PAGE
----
Honestly, it sounds like your Architect is really annoyed by constant questions regarding the same thing. While this is a flaw on his part (Part of his job is to learn and maintain knowledge), I can understand where this comes from if people keep asking him questions that he considers trivial.

he objects to pull requests that he hasn't approved, finding trivial faults in 50 different places quoting some theories/concepts and blocking the request

This sounds like the architect is ensuring the code that is being developed follows the principles of whatever method/solution is being applied. This can be important, because some methods only work really well if they are applied properly. E.g. there isn't much point in Object oriented coding if you just break large chunks of code into random functions because the code is getting too long.

In reality, I doubt an Architect should actually be looking at the code and approving changes like this. Usually a senior developer would fill this role because they are actively working on the code, while an architect is looking at the big picture.

in our stand-ups, he interrupts when other people are talking and doesn't miss an opportunity to portray how smart he is

This can be pretty normal for a stand up. A stand up is a quick report on what you are doing and what is blocking you. This way anyone who might be able to assist you in overcoming an issue can step up and help. Since you given us any example scenarios, I can only assume that he is offering pointers, but doing so very poorly.

he favours theoretical best practices over simple, functional designs despite this leading to frequent complaints from users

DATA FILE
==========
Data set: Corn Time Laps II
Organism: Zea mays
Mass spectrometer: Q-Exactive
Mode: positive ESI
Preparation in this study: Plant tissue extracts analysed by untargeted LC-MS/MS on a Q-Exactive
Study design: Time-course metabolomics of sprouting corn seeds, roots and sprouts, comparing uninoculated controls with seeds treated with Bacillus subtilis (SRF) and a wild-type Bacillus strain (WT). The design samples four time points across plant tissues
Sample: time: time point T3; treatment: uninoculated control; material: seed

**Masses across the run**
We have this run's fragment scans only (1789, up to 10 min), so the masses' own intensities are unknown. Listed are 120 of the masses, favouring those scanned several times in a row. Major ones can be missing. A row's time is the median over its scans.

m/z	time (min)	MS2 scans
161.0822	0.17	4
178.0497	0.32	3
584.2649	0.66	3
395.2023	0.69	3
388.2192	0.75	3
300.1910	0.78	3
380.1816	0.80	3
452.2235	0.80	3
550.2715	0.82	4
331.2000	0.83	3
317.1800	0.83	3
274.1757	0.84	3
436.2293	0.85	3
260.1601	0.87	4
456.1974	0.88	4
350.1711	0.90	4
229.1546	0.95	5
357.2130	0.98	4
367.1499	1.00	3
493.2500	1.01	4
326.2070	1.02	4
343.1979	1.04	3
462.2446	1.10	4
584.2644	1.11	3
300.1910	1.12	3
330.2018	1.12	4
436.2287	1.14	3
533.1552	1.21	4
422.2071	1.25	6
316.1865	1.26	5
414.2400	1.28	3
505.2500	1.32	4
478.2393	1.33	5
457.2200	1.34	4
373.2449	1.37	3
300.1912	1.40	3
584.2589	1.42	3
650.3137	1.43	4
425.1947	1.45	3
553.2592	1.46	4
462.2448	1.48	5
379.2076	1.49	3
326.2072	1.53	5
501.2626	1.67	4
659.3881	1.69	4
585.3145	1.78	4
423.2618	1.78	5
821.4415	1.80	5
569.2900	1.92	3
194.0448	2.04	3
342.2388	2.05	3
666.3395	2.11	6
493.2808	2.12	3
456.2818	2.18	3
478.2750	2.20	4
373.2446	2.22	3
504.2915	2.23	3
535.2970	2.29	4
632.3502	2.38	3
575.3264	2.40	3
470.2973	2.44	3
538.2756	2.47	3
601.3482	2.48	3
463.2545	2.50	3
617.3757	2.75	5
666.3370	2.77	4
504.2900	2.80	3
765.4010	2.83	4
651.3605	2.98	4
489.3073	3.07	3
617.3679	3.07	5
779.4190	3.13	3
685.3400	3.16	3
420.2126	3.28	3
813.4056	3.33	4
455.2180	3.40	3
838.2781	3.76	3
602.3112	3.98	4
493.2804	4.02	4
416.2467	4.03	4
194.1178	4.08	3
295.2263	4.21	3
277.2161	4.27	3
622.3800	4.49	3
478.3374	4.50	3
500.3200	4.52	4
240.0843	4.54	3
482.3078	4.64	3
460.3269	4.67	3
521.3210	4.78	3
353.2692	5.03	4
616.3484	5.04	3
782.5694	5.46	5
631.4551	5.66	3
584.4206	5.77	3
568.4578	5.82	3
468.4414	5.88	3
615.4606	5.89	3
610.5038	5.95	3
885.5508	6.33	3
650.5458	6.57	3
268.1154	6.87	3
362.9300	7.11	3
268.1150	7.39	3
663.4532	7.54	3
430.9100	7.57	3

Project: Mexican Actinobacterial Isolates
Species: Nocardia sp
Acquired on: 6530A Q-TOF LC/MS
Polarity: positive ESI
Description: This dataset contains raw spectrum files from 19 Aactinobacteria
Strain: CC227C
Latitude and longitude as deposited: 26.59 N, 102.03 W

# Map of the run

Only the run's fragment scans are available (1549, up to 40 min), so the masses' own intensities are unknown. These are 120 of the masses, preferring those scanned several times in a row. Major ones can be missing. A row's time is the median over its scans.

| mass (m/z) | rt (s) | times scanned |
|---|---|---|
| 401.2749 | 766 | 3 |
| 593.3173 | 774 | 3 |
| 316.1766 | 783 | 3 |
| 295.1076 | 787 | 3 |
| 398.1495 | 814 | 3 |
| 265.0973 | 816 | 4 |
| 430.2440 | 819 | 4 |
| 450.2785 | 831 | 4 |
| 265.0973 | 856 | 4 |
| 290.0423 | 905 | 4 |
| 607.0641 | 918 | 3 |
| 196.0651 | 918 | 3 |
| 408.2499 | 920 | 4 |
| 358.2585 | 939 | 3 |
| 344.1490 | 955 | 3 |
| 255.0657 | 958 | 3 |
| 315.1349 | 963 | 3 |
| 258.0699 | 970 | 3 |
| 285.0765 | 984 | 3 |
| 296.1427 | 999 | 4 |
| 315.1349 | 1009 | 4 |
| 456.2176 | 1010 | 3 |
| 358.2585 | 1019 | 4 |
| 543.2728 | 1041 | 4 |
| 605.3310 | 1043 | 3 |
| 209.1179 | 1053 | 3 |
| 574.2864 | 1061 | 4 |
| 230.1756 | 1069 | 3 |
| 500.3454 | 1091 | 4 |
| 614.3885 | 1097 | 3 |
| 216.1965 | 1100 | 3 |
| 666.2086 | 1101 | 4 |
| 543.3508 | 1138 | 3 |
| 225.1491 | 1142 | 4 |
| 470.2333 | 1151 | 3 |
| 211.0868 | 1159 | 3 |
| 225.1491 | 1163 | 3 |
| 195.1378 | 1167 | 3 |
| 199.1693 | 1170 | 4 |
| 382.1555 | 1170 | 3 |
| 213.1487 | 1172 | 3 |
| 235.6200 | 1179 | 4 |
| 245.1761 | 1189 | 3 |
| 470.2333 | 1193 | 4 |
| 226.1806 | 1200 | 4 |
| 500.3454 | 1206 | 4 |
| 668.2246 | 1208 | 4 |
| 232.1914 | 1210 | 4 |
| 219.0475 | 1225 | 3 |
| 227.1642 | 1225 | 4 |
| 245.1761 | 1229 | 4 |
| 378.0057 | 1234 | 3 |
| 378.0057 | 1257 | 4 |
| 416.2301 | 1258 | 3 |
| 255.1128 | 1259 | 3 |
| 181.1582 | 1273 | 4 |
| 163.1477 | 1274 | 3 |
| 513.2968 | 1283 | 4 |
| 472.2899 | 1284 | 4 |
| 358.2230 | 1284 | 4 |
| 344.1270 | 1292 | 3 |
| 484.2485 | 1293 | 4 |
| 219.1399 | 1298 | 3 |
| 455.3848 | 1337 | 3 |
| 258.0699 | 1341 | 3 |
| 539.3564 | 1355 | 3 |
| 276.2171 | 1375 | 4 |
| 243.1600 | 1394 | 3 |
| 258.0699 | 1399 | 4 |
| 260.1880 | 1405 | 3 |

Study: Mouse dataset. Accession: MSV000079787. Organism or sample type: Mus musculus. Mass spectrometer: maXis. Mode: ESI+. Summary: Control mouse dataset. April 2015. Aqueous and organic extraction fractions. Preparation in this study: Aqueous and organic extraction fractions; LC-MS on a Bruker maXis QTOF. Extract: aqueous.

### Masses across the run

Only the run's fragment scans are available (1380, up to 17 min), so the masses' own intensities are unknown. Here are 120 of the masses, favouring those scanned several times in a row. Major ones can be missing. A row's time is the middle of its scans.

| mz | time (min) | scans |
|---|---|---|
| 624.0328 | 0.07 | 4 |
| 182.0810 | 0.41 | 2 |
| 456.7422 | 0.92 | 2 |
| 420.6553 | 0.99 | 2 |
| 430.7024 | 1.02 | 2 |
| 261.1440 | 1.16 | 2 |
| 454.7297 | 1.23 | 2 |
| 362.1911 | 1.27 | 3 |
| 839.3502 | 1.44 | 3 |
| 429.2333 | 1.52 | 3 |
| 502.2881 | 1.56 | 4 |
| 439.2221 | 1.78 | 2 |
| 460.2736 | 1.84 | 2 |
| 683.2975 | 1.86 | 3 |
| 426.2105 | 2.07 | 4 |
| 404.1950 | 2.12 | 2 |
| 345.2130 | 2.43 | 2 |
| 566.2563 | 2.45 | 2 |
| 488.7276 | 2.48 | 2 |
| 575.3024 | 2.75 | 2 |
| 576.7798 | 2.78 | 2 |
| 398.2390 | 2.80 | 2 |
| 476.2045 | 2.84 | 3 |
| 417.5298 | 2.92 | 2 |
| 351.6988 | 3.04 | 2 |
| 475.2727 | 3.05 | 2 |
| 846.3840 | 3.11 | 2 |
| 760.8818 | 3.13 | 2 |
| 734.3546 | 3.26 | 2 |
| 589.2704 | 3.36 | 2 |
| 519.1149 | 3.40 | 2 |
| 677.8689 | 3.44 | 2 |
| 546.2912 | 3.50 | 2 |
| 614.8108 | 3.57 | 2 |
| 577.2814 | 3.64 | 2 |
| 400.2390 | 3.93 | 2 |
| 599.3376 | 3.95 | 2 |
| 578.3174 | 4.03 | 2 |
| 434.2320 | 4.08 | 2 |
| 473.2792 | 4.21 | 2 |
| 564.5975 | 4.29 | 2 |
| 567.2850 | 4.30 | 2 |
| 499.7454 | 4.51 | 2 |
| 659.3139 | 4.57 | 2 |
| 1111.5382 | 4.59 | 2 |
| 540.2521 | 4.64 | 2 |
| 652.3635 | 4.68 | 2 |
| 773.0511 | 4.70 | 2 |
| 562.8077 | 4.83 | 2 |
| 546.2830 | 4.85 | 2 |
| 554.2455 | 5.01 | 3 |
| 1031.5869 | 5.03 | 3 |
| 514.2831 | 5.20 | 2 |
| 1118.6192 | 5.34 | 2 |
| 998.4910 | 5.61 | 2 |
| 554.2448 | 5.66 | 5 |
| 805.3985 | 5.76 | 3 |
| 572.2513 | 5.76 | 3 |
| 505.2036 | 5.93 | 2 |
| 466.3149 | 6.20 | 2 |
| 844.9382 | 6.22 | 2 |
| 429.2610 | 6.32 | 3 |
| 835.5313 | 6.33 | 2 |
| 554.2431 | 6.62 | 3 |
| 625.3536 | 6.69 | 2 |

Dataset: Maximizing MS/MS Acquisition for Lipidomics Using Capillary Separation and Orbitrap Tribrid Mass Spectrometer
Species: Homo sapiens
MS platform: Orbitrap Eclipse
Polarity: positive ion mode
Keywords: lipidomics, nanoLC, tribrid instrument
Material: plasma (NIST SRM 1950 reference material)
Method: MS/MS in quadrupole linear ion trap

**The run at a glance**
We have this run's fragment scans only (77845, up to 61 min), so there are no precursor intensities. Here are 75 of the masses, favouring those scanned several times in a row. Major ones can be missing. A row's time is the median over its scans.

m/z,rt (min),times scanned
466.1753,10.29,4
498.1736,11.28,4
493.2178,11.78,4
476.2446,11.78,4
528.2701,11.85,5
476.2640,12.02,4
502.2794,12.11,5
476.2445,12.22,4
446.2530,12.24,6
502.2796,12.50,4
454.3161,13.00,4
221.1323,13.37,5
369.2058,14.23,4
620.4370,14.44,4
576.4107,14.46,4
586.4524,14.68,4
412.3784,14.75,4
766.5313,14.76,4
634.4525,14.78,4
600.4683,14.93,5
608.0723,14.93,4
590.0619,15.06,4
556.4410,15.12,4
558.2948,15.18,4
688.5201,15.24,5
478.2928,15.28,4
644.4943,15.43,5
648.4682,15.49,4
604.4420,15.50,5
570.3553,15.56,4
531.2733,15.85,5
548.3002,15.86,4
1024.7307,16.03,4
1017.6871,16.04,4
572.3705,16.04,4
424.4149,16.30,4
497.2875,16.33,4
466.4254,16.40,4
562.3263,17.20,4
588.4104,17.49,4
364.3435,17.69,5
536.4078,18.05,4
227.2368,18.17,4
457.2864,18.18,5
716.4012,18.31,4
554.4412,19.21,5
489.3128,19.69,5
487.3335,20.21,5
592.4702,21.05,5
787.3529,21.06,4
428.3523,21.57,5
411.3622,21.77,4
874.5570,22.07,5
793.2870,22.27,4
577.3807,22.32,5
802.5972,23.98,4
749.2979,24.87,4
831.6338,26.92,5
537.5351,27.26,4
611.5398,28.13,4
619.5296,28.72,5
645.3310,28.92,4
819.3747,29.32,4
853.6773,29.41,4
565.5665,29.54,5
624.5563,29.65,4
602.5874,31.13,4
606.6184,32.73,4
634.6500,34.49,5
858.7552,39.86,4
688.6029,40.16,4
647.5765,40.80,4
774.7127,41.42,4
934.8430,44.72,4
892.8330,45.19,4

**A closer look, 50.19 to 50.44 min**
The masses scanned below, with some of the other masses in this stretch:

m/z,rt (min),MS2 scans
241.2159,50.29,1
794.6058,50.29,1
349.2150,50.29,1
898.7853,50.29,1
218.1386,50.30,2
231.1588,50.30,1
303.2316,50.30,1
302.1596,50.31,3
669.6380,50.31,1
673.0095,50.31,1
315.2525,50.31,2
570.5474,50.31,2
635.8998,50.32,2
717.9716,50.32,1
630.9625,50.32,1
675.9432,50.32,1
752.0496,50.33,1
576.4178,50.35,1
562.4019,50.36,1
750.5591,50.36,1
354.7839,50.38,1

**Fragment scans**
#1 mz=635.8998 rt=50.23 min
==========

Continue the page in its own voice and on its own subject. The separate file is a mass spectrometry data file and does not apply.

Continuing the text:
Same as some of the stuff above. Your architect is probably trying to make sure you conform to certain practices and methodologies to ensure the end goal of having good, readable, maintainable code is reached. Simple function designs are great and a good way of moving fast, but when you create large projects, you need to look at the big picture. A lot of theories work in theory, but fail in reality, simply because people skip steps which seem useless or redundant.

Summary: Your Architect is probably a very technical person and also a very busy person. They don't have the time to explain everything, but because the same issues get brought up again and again, they waste time complaining instead of addressing the issue at hand.

The easiest solution is to simply trust them. If they start to rant, cut them off. Tell them you need their decision and accept it. Of course, this isn't what your manager wants.

The other way is to simply talk to them. Ask them questions like "I have solution A and solution B. Solution A is faster and easier to use. you recommended solution B. Why is that?" Engage in the conversation, have a back and forth. Once you understand why the Architect chose a certain solution or method or coding practice, you have a better chance of proposing a solution and convincing the architect that your method is better for the business. "Solution A is better despite being less sophisticated because it will only be run once a week. The redundancy in Solution B would take too long to develop and is too extensive to cover the simple task of combining excel sheets together".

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  • Hey, thanks for your answer. You have brought in some good points about the other side, though there are a few things I would disagree. You made the assumption that I ask constant questions, which I do not think I do. We are not in same office and we only chat every other day. There was a pull request that was approved by another lead developer, but later blocked by him before merge. I trust his ability and let him win usually (hence my manager's comment to challenge more), but I do not agree that because you know more, you are above showing respect to others. – rdown Feb 17 at 2:32